There is no question that mobile deposits (a mobile version of remote deposit capture, sometimes abbreviated as mRDC) has resulted in increased duplicate presentment or duplicate payment activity. From your perspective, it really doesn't matter whether the duplicate presentment is the result of fraud or carelessness. It still represents a loss when the item is charged back to you as "duplicate presentment" or "previously paid."
Both remote deposit capture (RDC), which provides your business with the ability to deposit images of checks rather than the checks themselves, thus avoiding a trip to the bank, and mRDC, which provides smaller businesses and individuals the ability to accomplish the same things using a smart phone, are technologies made possible by the Check 21 Act. Under the form of RDC that your business uses, the checks it cashes are stored relatively securely. That helps prevent those checks from being negotiated again in error or fraudulently. With mRDC, however, there is no reliable security preventing checks that have been deposited in image format from being negotiated again, either by mistake or by design.
Until July 2018, there was no hierarchy of responsibility affecting who got "burned" when a multiple-deposited item was returned for duplicate presentment. The paying bank could even choose to return unpaid the first-presented item in some cases. But generally, it was the first presentment that was paid and any later presentments that were returned.
Effective 7/1/2018, Regulation CC was amended to provide a new indemnity (not warranty) with regard to checks deposited in image form via RDC (and mRDC). Let's assume RDC Bank receives an image of a check, but does not receive the paper check, and does not receive a return of the image unpaid. Paper Bank later receives the original paper check for deposit, and sustains a loss resulting from the return of the check unpaid due to a duplicate payment or presentment.
RDC Bank indemnifies Paper Bank to the extent of its loss up to the amount of the check (and related costs). Two conditions are placed on the indemnity -- First, Paper Bank cannot make an indemnity claim if the check, at the time it took it for deposit, had a restrictive indorsement inconsistent with the means of deposit (for example, was indorsed "Mobile deposit only"). And second, there is a one-year limit on pursuit of such claims in court.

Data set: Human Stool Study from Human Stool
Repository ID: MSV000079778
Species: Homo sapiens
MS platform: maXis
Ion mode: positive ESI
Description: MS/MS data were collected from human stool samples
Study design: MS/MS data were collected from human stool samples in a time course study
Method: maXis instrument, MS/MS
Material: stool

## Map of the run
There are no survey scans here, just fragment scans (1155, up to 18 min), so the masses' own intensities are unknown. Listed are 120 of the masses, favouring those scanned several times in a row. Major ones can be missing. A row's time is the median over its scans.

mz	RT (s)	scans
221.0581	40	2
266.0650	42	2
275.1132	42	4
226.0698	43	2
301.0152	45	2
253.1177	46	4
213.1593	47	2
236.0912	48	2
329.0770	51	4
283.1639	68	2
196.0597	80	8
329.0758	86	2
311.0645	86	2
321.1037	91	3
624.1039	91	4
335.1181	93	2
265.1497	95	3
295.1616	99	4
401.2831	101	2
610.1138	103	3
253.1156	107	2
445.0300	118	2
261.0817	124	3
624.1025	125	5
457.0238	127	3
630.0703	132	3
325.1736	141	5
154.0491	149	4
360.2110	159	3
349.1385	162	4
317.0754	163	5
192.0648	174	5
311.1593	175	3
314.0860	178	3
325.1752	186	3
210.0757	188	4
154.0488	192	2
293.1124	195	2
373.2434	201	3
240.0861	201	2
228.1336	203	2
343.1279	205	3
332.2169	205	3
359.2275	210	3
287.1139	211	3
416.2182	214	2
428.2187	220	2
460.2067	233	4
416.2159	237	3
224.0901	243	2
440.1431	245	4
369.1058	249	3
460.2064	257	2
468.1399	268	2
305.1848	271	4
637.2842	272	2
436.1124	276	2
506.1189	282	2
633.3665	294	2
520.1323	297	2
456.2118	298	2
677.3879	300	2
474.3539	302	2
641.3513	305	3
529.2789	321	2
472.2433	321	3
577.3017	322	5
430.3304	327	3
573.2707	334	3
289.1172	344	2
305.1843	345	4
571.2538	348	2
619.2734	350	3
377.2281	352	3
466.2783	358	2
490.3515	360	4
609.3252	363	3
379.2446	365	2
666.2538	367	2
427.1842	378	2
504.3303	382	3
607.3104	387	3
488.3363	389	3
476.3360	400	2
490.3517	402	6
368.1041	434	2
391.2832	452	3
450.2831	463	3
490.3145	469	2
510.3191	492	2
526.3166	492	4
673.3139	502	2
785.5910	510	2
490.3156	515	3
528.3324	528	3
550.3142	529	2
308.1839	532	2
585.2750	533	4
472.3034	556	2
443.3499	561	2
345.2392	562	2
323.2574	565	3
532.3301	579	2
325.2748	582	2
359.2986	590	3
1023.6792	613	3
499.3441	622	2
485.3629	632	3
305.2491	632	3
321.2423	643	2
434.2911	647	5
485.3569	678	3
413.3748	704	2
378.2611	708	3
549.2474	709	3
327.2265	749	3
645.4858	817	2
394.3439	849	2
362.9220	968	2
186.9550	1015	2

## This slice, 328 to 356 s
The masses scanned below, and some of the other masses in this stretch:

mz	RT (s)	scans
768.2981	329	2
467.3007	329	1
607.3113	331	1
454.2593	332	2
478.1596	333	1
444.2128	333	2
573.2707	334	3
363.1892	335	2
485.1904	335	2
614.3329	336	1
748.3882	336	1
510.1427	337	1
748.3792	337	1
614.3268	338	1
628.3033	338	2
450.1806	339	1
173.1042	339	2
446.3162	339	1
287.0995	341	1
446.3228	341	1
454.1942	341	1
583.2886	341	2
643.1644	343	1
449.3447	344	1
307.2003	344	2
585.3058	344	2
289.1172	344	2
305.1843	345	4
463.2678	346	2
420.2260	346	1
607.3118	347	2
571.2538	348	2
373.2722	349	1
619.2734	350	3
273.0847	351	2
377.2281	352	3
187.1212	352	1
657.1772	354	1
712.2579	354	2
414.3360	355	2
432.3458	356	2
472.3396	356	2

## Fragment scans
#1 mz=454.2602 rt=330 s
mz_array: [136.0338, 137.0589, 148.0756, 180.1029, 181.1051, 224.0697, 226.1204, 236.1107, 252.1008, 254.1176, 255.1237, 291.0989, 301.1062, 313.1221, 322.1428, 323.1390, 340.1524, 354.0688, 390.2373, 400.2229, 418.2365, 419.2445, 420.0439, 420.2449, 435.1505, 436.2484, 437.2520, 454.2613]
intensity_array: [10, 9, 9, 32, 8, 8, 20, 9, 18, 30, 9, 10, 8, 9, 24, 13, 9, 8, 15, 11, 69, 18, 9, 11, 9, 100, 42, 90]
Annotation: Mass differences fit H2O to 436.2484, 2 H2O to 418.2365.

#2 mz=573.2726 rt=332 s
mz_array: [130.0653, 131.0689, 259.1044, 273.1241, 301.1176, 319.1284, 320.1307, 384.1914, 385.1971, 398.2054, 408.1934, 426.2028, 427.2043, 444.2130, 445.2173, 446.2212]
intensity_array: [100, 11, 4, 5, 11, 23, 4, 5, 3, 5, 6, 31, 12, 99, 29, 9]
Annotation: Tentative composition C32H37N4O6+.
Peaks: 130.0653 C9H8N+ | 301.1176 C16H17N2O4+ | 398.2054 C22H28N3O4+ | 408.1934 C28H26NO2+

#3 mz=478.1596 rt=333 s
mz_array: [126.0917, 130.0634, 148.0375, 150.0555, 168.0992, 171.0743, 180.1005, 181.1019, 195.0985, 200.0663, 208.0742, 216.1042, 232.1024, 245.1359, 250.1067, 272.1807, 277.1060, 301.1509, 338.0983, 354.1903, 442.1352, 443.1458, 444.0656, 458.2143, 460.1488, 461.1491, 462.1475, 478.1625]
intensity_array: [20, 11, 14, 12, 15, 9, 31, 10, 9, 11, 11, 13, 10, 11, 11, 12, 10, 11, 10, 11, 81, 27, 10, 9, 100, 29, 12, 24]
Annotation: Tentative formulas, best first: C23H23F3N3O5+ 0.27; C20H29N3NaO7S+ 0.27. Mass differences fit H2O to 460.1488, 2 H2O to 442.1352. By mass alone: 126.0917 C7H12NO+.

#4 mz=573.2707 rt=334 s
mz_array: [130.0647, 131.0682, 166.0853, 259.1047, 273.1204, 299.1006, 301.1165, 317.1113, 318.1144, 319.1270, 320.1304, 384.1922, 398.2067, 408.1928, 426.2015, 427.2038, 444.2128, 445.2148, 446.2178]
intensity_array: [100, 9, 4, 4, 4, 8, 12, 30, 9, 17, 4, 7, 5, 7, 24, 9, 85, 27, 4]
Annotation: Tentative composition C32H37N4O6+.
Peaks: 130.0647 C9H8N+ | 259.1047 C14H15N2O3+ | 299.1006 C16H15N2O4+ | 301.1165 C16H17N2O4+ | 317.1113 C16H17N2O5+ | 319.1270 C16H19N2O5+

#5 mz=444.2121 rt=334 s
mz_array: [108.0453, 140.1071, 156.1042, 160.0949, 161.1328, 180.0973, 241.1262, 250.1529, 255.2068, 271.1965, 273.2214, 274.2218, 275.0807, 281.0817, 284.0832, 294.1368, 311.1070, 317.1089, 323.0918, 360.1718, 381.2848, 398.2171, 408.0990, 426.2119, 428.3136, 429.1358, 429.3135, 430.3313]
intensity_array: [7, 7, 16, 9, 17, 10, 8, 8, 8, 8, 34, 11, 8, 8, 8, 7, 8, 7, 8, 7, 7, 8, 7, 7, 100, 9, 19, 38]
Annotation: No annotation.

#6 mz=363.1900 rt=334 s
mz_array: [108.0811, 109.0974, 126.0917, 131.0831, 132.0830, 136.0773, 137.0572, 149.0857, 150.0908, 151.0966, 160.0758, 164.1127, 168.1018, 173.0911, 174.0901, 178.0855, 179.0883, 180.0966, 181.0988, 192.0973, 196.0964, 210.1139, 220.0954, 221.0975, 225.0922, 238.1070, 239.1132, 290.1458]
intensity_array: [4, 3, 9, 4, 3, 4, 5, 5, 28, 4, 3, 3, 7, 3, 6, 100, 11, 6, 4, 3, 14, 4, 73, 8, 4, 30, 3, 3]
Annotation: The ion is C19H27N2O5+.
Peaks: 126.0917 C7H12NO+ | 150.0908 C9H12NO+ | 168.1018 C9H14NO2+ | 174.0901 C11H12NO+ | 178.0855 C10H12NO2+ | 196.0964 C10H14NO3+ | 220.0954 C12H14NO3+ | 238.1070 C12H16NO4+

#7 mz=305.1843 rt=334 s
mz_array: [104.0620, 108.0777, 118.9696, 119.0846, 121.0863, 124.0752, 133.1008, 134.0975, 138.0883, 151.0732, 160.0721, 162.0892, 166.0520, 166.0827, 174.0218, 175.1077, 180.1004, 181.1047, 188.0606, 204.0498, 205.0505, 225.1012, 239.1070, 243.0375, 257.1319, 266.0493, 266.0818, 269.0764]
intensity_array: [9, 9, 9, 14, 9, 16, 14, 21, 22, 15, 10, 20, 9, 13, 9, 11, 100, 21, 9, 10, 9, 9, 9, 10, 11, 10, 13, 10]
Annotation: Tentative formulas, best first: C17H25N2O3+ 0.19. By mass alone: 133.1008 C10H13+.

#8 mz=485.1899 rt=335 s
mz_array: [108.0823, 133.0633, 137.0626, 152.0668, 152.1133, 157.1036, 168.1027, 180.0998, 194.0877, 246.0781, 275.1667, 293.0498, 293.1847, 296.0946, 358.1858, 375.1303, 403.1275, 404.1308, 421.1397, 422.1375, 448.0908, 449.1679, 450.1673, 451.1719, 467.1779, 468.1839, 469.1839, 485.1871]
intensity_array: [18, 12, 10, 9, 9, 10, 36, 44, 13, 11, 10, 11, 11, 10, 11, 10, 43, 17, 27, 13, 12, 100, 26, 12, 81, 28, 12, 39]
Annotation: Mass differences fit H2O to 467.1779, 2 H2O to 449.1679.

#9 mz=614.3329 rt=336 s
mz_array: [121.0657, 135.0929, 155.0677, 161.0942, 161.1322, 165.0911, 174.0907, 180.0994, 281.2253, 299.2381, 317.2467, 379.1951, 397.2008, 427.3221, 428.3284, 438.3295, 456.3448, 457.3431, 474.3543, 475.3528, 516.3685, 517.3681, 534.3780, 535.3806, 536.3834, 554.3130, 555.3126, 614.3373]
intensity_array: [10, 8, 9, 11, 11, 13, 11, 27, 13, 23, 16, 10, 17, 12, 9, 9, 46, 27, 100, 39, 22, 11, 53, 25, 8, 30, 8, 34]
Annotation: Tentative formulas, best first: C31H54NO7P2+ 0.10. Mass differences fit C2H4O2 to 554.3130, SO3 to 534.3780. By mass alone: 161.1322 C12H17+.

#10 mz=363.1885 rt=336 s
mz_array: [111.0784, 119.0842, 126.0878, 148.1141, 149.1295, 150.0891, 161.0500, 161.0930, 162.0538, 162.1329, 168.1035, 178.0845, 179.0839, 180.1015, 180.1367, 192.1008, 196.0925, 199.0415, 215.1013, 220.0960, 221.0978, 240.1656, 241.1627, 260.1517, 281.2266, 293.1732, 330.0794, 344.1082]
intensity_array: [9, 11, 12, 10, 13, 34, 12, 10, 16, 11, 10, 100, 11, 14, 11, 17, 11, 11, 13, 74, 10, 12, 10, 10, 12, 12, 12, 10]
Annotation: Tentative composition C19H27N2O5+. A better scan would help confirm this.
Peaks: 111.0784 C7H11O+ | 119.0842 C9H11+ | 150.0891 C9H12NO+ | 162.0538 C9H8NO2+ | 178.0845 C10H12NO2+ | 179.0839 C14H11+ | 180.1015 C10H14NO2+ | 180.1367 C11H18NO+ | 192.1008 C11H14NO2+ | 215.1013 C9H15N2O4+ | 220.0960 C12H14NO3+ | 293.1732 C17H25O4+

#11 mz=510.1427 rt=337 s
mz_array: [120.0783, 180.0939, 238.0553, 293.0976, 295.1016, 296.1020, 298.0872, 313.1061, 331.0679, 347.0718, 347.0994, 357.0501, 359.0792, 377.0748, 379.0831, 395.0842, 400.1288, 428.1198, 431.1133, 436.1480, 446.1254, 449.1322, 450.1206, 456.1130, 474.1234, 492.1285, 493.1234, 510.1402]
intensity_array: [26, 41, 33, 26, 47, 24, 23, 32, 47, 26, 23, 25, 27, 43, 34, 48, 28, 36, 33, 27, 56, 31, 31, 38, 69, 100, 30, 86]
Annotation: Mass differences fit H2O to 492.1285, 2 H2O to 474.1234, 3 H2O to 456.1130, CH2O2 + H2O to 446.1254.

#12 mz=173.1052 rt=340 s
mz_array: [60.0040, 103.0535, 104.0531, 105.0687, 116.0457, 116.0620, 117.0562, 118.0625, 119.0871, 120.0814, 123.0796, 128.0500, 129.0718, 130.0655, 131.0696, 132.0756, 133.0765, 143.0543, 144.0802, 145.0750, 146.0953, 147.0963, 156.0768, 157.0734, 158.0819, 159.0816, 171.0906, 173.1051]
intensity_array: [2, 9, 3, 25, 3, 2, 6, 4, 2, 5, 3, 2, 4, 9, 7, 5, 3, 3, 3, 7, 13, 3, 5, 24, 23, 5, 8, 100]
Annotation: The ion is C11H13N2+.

The reason the indemnity is given by an RDC-accepting bank in favor of a paper-check accepting bank is that the RDC-accepting bank, by allowing a paper check to remain "out there" rather than pulling it "out of circulation" adds to the risk of duplicate presentments.
Sometimes, a single check may be "image-deposited" via RDC/mRDC multiple times before being deposited in paper form. None of the RDC-accepting banks in such a scenario are indemnified by the rule. Only the paper-check depositary is indemnified. And the paper-check depositary can make a claim against multiple RDC-accepting banks, but can't collect more that the total of its loss (up to the amount of the check) plus interest and costs of collection.
The indemnity is strictly between the banks. It does not protect those banks' customers. And if the bank accepting the paper check recovers the amount of the charge-back from its depositor, that bank does not sustain a loss and cannot make the indemnity claim. The ability of the paper-accepting bank to charge the item back to its depositor is subject to contract and the Uniform Commercial Code.
In the circumstances you describe, however, there is no indemnity provided anyhow, because both banks are accepting images for deposit.